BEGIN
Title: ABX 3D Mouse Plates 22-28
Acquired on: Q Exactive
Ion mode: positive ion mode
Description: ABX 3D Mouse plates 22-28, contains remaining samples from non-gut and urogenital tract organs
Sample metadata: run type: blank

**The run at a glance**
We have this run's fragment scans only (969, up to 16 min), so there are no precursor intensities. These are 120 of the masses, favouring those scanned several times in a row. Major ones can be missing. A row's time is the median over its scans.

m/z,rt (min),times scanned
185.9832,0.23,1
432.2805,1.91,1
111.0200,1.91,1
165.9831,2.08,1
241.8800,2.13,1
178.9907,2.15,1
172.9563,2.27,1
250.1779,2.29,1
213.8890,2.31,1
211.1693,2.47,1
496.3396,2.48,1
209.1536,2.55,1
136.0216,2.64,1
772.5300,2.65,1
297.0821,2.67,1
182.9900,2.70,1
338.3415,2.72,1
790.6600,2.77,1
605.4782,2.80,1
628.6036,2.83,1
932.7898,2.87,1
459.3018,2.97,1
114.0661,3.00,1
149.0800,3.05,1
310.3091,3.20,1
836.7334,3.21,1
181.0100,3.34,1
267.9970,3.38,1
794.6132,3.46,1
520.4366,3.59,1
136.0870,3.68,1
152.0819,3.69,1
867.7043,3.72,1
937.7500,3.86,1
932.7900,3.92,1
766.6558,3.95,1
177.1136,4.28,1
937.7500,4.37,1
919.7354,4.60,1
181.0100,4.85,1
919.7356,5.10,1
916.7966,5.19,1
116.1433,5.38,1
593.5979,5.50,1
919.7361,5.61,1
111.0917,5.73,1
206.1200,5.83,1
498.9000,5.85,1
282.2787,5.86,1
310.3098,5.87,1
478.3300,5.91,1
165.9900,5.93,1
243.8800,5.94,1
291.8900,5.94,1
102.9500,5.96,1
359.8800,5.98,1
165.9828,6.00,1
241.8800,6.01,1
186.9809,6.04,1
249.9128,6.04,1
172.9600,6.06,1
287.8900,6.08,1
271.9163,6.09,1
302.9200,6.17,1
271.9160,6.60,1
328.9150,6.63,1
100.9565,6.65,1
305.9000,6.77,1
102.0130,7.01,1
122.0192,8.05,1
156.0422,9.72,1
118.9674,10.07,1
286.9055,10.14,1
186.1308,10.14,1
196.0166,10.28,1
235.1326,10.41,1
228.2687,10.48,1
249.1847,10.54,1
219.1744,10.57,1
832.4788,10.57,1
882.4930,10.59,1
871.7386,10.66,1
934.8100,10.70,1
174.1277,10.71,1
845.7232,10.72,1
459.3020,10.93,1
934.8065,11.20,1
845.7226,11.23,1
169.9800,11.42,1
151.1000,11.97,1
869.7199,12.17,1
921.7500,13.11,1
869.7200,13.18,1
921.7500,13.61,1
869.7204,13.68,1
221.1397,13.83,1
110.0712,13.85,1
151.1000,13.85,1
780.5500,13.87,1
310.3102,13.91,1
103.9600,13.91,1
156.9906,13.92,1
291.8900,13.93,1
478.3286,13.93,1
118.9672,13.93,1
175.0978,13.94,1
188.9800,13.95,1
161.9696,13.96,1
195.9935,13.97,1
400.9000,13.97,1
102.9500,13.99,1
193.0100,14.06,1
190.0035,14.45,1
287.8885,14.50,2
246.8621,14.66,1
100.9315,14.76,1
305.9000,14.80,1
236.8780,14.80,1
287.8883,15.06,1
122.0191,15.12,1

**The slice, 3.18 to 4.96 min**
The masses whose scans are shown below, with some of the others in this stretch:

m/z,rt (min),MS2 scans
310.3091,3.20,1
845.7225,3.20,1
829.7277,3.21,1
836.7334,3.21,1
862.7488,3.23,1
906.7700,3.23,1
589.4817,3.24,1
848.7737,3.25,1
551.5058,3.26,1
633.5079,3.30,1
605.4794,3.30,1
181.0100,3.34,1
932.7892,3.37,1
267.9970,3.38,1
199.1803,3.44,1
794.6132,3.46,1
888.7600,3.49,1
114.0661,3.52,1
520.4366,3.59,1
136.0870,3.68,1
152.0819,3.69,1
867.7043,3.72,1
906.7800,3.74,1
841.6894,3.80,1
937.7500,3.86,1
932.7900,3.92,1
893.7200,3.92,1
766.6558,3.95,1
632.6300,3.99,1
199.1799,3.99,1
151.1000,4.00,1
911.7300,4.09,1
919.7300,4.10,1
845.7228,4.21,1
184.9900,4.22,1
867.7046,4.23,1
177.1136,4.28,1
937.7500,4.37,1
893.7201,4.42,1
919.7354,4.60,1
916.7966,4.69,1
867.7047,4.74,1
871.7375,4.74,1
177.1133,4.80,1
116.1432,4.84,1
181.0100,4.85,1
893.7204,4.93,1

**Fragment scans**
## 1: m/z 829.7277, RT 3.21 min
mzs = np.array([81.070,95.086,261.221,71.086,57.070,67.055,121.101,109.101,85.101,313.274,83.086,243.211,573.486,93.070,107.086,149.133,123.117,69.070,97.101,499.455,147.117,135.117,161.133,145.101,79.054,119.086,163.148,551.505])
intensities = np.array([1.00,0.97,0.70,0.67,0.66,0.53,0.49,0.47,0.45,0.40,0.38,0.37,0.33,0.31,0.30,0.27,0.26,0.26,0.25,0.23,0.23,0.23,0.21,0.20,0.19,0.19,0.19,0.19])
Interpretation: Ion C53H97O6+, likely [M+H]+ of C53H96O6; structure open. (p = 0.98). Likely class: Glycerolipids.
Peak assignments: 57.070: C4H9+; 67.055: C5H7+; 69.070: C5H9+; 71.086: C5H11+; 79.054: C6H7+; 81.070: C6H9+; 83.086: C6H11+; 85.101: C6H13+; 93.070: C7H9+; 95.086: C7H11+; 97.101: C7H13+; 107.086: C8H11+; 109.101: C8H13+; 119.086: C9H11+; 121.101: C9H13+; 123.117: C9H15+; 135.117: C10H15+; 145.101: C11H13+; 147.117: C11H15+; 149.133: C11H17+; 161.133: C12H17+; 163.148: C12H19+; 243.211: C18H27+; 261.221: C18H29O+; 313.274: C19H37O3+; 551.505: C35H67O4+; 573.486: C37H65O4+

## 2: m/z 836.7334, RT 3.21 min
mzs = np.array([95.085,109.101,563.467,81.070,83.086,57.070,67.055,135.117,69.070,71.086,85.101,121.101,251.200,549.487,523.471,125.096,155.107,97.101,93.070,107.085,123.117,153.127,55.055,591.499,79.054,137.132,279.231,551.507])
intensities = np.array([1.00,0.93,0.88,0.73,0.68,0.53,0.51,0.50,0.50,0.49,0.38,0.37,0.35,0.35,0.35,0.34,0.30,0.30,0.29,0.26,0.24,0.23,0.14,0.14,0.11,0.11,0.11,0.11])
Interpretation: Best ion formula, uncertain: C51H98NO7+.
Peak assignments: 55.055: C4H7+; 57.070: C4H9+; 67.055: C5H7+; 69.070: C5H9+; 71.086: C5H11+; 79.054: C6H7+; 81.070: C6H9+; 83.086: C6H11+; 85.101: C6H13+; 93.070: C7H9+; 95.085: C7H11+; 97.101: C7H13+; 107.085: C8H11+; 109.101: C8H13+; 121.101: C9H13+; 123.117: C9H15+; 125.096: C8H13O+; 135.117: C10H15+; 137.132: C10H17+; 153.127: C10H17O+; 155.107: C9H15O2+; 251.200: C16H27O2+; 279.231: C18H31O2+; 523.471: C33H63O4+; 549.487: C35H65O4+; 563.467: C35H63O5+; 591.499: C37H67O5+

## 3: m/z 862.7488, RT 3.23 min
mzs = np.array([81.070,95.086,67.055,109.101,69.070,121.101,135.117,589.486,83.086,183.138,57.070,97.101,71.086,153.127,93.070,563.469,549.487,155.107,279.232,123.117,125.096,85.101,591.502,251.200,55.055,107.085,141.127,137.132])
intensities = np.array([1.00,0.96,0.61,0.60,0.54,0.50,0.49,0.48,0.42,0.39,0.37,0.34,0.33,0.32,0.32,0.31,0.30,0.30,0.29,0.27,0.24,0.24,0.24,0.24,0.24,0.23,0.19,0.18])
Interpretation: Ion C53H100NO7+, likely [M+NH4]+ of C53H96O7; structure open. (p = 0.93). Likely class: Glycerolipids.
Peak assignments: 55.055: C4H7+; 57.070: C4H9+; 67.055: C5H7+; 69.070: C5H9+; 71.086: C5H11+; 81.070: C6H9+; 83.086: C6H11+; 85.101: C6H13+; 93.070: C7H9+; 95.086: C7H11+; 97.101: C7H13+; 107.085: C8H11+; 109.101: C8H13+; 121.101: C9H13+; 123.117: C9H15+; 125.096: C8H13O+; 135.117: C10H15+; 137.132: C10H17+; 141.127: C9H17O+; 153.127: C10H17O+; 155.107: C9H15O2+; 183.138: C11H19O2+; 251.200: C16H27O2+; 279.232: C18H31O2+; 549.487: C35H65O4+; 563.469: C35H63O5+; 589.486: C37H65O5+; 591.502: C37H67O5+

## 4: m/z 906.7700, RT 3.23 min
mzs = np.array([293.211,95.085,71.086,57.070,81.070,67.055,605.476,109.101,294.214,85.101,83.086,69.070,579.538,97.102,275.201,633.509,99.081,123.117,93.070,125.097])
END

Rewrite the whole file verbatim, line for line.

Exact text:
Title: ABX 3D Mouse Plates 22-28
Acquired on: Q Exactive
Ion mode: positive ion mode
Description: ABX 3D Mouse plates 22-28, contains remaining samples from non-gut and urogenital tract organs
Sample metadata: run type: blank

**The run at a glance**
We have this run's fragment scans only (969, up to 16 min), so there are no precursor intensities. These are 120 of the masses, favouring those scanned several times in a row. Major ones can be missing. A row's time is the median over its scans.

m/z,rt (min),times scanned
185.9832,0.23,1
432.2805,1.91,1
111.0200,1.91,1
165.9831,2.08,1
241.8800,2.13,1
178.9907,2.15,1
172.9563,2.27,1
250.1779,2.29,1
213.8890,2.31,1
211.1693,2.47,1
496.3396,2.48,1
209.1536,2.55,1
136.0216,2.64,1
772.5300,2.65,1
297.0821,2.67,1
182.9900,2.70,1
338.3415,2.72,1
790.6600,2.77,1
605.4782,2.80,1
628.6036,2.83,1
932.7898,2.87,1
459.3018,2.97,1
114.0661,3.00,1
149.0800,3.05,1
310.3091,3.20,1
836.7334,3.21,1
181.0100,3.34,1
267.9970,3.38,1
794.6132,3.46,1
520.4366,3.59,1
136.0870,3.68,1
152.0819,3.69,1
867.7043,3.72,1
937.7500,3.86,1
932.7900,3.92,1
766.6558,3.95,1
177.1136,4.28,1
937.7500,4.37,1
919.7354,4.60,1
181.0100,4.85,1
919.7356,5.10,1
916.7966,5.19,1
116.1433,5.38,1
593.5979,5.50,1
919.7361,5.61,1
111.0917,5.73,1
206.1200,5.83,1
498.9000,5.85,1
282.2787,5.86,1
310.3098,5.87,1
478.3300,5.91,1
165.9900,5.93,1
243.8800,5.94,1
291.8900,5.94,1
102.9500,5.96,1
359.8800,5.98,1
165.9828,6.00,1
241.8800,6.01,1
186.9809,6.04,1
249.9128,6.04,1
172.9600,6.06,1
287.8900,6.08,1
271.9163,6.09,1
302.9200,6.17,1
271.9160,6.60,1
328.9150,6.63,1
100.9565,6.65,1
305.9000,6.77,1
102.0130,7.01,1
122.0192,8.05,1
156.0422,9.72,1
118.9674,10.07,1
286.9055,10.14,1
186.1308,10.14,1
196.0166,10.28,1
235.1326,10.41,1
228.2687,10.48,1
249.1847,10.54,1
219.1744,10.57,1
832.4788,10.57,1
882.4930,10.59,1
871.7386,10.66,1
934.8100,10.70,1
174.1277,10.71,1
845.7232,10.72,1
459.3020,10.93,1
934.8065,11.20,1
845.7226,11.23,1
169.9800,11.42,1
151.1000,11.97,1
869.7199,12.17,1
921.7500,13.11,1
869.7200,13.18,1
921.7500,13.61,1
869.7204,13.68,1
221.1397,13.83,1
110.0712,13.85,1
151.1000,13.85,1
780.5500,13.87,1
310.3102,13.91,1
103.9600,13.91,1
156.9906,13.92,1
291.8900,13.93,1
478.3286,13.93,1
118.9672,13.93,1
175.0978,13.94,1
188.9800,13.95,1
161.9696,13.96,1
195.9935,13.97,1
400.9000,13.97,1
102.9500,13.99,1
193.0100,14.06,1
190.0035,14.45,1
287.8885,14.50,2
246.8621,14.66,1
100.9315,14.76,1
305.9000,14.80,1
236.8780,14.80,1
287.8883,15.06,1
122.0191,15.12,1

**The slice, 3.18 to 4.96 min**
The masses whose scans are shown below, with some of the others in this stretch:

m/z,rt (min),MS2 scans
310.3091,3.20,1
845.7225,3.20,1
829.7277,3.21,1
836.7334,3.21,1
862.7488,3.23,1
906.7700,3.23,1
589.4817,3.24,1
848.7737,3.25,1
551.5058,3.26,1
633.5079,3.30,1
605.4794,3.30,1
181.0100,3.34,1
932.7892,3.37,1
267.9970,3.38,1
199.1803,3.44,1
794.6132,3.46,1
888.7600,3.49,1
114.0661,3.52,1
520.4366,3.59,1
136.0870,3.68,1
152.0819,3.69,1
867.7043,3.72,1
906.7800,3.74,1
841.6894,3.80,1
937.7500,3.86,1
932.7900,3.92,1
893.7200,3.92,1
766.6558,3.95,1
632.6300,3.99,1
199.1799,3.99,1
151.1000,4.00,1
911.7300,4.09,1
919.7300,4.10,1
845.7228,4.21,1
184.9900,4.22,1
867.7046,4.23,1
177.1136,4.28,1
937.7500,4.37,1
893.7201,4.42,1
919.7354,4.60,1
916.7966,4.69,1
867.7047,4.74,1
871.7375,4.74,1
177.1133,4.80,1
116.1432,4.84,1
181.0100,4.85,1
893.7204,4.93,1

**Fragment scans**
## 1: m/z 829.7277, RT 3.21 min
mzs = np.array([81.070,95.086,261.221,71.086,57.070,67.055,121.101,109.101,85.101,313.274,83.086,243.211,573.486,93.070,107.086,149.133,123.117,69.070,97.101,499.455,147.117,135.117,161.133,145.101,79.054,119.086,163.148,551.505])
intensities = np.array([1.00,0.97,0.70,0.67,0.66,0.53,0.49,0.47,0.45,0.40,0.38,0.37,0.33,0.31,0.30,0.27,0.26,0.26,0.25,0.23,0.23,0.23,0.21,0.20,0.19,0.19,0.19,0.19])
Interpretation: Ion C53H97O6+, likely [M+H]+ of C53H96O6; structure open. (p = 0.98). Likely class: Glycerolipids.
Peak assignments: 57.070: C4H9+; 67.055: C5H7+; 69.070: C5H9+; 71.086: C5H11+; 79.054: C6H7+; 81.070: C6H9+; 83.086: C6H11+; 85.101: C6H13+; 93.070: C7H9+; 95.086: C7H11+; 97.101: C7H13+; 107.086: C8H11+; 109.101: C8H13+; 119.086: C9H11+; 121.101: C9H13+; 123.117: C9H15+; 135.117: C10H15+; 145.101: C11H13+; 147.117: C11H15+; 149.133: C11H17+; 161.133: C12H17+; 163.148: C12H19+; 243.211: C18H27+; 261.221: C18H29O+; 313.274: C19H37O3+; 551.505: C35H67O4+; 573.486: C37H65O4+

## 2: m/z 836.7334, RT 3.21 min
mzs = np.array([95.085,109.101,563.467,81.070,83.086,57.070,67.055,135.117,69.070,71.086,85.101,121.101,251.200,549.487,523.471,125.096,155.107,97.101,93.070,107.085,123.117,153.127,55.055,591.499,79.054,137.132,279.231,551.507])
intensities = np.array([1.00,0.93,0.88,0.73,0.68,0.53,0.51,0.50,0.50,0.49,0.38,0.37,0.35,0.35,0.35,0.34,0.30,0.30,0.29,0.26,0.24,0.23,0.14,0.14,0.11,0.11,0.11,0.11])
Interpretation: Best ion formula, uncertain: C51H98NO7+.
Peak assignments: 55.055: C4H7+; 57.070: C4H9+; 67.055: C5H7+; 69.070: C5H9+; 71.086: C5H11+; 79.054: C6H7+; 81.070: C6H9+; 83.086: C6H11+; 85.101: C6H13+; 93.070: C7H9+; 95.085: C7H11+; 97.101: C7H13+; 107.085: C8H11+; 109.101: C8H13+; 121.101: C9H13+; 123.117: C9H15+; 125.096: C8H13O+; 135.117: C10H15+; 137.132: C10H17+; 153.127: C10H17O+; 155.107: C9H15O2+; 251.200: C16H27O2+; 279.231: C18H31O2+; 523.471: C33H63O4+; 549.487: C35H65O4+; 563.467: C35H63O5+; 591.499: C37H67O5+

## 3: m/z 862.7488, RT 3.23 min
mzs = np.array([81.070,95.086,67.055,109.101,69.070,121.101,135.117,589.486,83.086,183.138,57.070,97.101,71.086,153.127,93.070,563.469,549.487,155.107,279.232,123.117,125.096,85.101,591.502,251.200,55.055,107.085,141.127,137.132])
intensities = np.array([1.00,0.96,0.61,0.60,0.54,0.50,0.49,0.48,0.42,0.39,0.37,0.34,0.33,0.32,0.32,0.31,0.30,0.30,0.29,0.27,0.24,0.24,0.24,0.24,0.24,0.23,0.19,0.18])
Interpretation: Ion C53H100NO7+, likely [M+NH4]+ of C53H96O7; structure open. (p = 0.93). Likely class: Glycerolipids.
Peak assignments: 55.055: C4H7+; 57.070: C4H9+; 67.055: C5H7+; 69.070: C5H9+; 71.086: C5H11+; 81.070: C6H9+; 83.086: C6H11+; 85.101: C6H13+; 93.070: C7H9+; 95.086: C7H11+; 97.101: C7H13+; 107.085: C8H11+; 109.101: C8H13+; 121.101: C9H13+; 123.117: C9H15+; 125.096: C8H13O+; 135.117: C10H15+; 137.132: C10H17+; 141.127: C9H17O+; 153.127: C10H17O+; 155.107: C9H15O2+; 183.138: C11H19O2+; 251.200: C16H27O2+; 279.232: C18H31O2+; 549.487: C35H65O4+; 563.469: C35H63O5+; 589.486: C37H65O5+; 591.502: C37H67O5+

## 4: m/z 906.7700, RT 3.23 min
mzs = np.array([293.211,95.085,71.086,57.070,81.070,67.055,605.476,109.101,294.214,85.101,83.086,69.070,579.538,97.102,275.201,633.509,99.081,123.117,93.070,125.097])